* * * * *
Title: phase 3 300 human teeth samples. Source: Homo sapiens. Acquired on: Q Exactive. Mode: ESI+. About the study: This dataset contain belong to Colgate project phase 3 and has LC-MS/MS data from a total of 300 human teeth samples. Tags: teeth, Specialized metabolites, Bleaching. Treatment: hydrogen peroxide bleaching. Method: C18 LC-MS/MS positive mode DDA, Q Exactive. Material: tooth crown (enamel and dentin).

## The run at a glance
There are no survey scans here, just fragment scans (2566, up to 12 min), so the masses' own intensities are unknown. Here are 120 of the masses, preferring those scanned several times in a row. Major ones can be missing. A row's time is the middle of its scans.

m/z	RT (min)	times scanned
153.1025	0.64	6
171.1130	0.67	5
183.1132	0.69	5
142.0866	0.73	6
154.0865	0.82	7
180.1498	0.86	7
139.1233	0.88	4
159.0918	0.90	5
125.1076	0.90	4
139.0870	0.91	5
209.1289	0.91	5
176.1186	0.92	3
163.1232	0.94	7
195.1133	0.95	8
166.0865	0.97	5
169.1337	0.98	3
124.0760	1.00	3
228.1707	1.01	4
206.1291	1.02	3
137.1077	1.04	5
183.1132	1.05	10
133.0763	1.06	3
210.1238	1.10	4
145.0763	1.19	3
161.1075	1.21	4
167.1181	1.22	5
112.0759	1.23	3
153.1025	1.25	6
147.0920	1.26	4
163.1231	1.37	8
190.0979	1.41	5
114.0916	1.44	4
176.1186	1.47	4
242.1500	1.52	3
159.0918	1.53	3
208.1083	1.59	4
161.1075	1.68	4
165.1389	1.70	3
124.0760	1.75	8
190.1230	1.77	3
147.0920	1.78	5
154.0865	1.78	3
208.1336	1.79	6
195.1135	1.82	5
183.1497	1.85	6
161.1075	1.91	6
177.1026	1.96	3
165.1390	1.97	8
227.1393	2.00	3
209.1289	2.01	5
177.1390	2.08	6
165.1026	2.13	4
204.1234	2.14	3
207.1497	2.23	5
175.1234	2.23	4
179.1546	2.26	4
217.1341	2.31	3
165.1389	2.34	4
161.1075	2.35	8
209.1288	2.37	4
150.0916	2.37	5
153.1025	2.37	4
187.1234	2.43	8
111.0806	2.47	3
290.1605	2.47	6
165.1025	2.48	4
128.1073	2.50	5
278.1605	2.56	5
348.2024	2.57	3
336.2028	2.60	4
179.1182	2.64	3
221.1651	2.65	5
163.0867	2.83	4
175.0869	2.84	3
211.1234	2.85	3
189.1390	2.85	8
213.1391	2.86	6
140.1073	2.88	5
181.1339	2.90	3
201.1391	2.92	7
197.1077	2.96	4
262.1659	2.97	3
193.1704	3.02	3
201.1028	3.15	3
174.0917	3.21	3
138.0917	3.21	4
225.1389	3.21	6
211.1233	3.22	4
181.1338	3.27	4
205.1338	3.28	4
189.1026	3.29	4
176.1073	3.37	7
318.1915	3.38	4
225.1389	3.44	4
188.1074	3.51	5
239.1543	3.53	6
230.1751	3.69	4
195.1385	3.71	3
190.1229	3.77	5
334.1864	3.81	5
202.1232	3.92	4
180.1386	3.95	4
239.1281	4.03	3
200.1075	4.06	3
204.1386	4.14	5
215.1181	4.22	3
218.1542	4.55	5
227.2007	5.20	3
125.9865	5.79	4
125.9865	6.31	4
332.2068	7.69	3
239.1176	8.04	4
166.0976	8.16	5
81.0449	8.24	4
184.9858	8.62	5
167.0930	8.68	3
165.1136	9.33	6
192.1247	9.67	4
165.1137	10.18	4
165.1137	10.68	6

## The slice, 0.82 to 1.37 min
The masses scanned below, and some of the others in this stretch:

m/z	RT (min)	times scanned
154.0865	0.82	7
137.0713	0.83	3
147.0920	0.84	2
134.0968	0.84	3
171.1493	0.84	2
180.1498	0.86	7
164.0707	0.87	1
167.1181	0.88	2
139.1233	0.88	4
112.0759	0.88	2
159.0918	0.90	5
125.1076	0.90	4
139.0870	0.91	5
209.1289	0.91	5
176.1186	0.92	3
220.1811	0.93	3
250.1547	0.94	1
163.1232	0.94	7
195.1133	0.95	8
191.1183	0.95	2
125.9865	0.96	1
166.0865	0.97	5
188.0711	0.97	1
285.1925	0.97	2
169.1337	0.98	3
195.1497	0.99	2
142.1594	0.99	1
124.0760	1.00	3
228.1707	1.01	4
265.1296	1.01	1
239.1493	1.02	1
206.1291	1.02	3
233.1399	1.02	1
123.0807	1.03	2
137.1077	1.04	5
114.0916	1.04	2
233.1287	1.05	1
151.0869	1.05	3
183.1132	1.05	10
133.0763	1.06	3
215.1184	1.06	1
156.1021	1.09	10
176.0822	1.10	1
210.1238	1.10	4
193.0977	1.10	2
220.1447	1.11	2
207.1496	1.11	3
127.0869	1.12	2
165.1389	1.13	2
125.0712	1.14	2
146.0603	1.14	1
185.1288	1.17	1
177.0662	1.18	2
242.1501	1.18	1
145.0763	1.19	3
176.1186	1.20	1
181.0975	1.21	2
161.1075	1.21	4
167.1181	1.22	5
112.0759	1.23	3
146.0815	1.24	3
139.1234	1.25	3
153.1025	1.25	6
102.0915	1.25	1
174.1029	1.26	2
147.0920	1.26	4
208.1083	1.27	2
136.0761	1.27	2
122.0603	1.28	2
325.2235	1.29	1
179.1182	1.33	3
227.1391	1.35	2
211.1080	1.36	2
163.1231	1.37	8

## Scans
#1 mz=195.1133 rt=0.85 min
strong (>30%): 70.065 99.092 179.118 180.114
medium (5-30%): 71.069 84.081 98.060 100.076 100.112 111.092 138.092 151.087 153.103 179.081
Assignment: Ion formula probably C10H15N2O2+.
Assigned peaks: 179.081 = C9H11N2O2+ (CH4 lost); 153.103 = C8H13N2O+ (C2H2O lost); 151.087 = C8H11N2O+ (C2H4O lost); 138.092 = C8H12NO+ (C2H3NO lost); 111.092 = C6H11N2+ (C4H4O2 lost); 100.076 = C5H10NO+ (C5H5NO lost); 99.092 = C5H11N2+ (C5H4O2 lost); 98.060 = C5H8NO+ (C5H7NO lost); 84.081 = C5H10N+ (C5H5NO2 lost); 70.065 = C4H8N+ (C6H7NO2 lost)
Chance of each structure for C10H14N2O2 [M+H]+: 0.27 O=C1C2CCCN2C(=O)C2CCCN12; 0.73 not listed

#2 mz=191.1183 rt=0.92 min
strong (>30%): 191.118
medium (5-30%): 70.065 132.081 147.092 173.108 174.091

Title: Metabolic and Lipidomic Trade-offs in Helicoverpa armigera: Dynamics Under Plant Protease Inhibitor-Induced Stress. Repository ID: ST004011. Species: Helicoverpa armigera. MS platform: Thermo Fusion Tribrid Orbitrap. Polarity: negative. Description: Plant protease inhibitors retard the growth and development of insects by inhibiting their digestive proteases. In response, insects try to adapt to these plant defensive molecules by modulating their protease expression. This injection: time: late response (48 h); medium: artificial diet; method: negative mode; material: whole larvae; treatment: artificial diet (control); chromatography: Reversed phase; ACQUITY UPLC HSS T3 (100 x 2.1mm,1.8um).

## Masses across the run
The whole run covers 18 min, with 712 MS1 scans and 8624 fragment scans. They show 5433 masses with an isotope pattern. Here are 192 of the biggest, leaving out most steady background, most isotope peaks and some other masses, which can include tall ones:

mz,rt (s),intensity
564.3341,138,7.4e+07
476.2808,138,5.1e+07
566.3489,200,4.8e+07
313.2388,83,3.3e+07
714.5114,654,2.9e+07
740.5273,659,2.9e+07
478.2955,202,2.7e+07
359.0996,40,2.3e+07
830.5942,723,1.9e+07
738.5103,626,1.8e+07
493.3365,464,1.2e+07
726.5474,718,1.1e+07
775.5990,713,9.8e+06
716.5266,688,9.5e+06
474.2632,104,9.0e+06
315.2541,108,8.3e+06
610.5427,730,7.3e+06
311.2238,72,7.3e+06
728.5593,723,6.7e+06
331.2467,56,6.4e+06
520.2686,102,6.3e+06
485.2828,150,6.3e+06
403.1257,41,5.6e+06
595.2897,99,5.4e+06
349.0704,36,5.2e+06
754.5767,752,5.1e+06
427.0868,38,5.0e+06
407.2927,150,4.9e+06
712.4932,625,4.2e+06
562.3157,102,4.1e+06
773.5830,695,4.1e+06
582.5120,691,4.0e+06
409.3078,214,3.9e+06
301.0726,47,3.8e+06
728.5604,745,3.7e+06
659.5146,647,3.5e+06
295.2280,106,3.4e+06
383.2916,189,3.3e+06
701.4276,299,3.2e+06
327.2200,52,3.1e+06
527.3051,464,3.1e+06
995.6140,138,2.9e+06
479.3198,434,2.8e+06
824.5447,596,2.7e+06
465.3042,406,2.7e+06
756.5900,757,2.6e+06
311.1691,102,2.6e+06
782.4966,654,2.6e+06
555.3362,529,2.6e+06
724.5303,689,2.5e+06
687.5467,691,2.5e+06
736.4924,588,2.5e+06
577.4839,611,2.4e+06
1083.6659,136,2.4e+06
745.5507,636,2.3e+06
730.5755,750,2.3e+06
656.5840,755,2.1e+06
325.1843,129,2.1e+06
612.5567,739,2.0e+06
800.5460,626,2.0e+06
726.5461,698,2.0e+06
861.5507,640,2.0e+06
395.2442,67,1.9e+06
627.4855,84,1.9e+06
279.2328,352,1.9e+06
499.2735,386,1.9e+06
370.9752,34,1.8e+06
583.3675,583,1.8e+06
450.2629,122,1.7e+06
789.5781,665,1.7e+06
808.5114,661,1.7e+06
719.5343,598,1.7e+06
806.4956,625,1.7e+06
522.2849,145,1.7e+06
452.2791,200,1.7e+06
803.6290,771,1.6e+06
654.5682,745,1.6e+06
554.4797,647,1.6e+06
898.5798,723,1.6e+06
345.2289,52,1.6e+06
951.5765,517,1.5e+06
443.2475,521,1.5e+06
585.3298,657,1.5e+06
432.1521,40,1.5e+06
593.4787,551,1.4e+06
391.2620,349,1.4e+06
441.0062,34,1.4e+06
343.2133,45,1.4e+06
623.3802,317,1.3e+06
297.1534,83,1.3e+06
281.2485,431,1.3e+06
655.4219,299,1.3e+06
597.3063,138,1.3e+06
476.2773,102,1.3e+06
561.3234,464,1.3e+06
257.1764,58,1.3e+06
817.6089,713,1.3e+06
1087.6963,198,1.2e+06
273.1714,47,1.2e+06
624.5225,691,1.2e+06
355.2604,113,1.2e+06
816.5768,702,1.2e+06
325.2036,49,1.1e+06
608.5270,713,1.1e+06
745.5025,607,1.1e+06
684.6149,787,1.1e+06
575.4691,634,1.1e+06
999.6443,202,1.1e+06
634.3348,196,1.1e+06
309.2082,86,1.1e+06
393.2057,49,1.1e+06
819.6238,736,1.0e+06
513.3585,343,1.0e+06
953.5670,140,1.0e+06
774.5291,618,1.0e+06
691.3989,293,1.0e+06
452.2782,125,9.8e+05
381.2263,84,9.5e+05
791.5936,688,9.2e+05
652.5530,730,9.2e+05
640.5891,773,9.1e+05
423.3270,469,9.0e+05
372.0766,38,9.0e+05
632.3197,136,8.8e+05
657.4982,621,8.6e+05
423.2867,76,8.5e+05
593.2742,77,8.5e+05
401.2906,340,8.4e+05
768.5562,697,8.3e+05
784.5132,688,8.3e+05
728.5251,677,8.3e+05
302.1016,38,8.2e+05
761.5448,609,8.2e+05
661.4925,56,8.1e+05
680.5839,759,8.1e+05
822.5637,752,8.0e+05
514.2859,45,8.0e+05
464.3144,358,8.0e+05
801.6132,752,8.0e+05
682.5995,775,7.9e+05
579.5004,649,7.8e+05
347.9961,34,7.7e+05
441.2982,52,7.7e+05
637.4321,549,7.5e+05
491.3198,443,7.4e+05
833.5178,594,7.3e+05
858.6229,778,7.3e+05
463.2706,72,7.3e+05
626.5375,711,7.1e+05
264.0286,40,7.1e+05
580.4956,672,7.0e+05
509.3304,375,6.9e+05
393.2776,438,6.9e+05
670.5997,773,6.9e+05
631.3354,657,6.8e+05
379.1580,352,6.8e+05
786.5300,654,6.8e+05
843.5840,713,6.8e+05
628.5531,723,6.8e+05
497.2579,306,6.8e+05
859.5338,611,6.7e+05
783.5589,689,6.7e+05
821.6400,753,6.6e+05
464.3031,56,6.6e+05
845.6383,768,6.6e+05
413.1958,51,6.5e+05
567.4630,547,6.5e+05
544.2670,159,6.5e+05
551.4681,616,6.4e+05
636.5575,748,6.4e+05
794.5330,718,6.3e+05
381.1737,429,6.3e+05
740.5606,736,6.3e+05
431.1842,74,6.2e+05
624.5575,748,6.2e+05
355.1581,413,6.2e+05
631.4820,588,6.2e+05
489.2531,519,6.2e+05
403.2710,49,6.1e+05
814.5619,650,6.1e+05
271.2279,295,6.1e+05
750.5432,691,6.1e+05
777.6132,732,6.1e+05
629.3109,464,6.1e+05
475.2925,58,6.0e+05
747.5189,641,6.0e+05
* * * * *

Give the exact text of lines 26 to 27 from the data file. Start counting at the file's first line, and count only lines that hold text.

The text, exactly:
133.0763	1.06	3
210.1238	1.10	4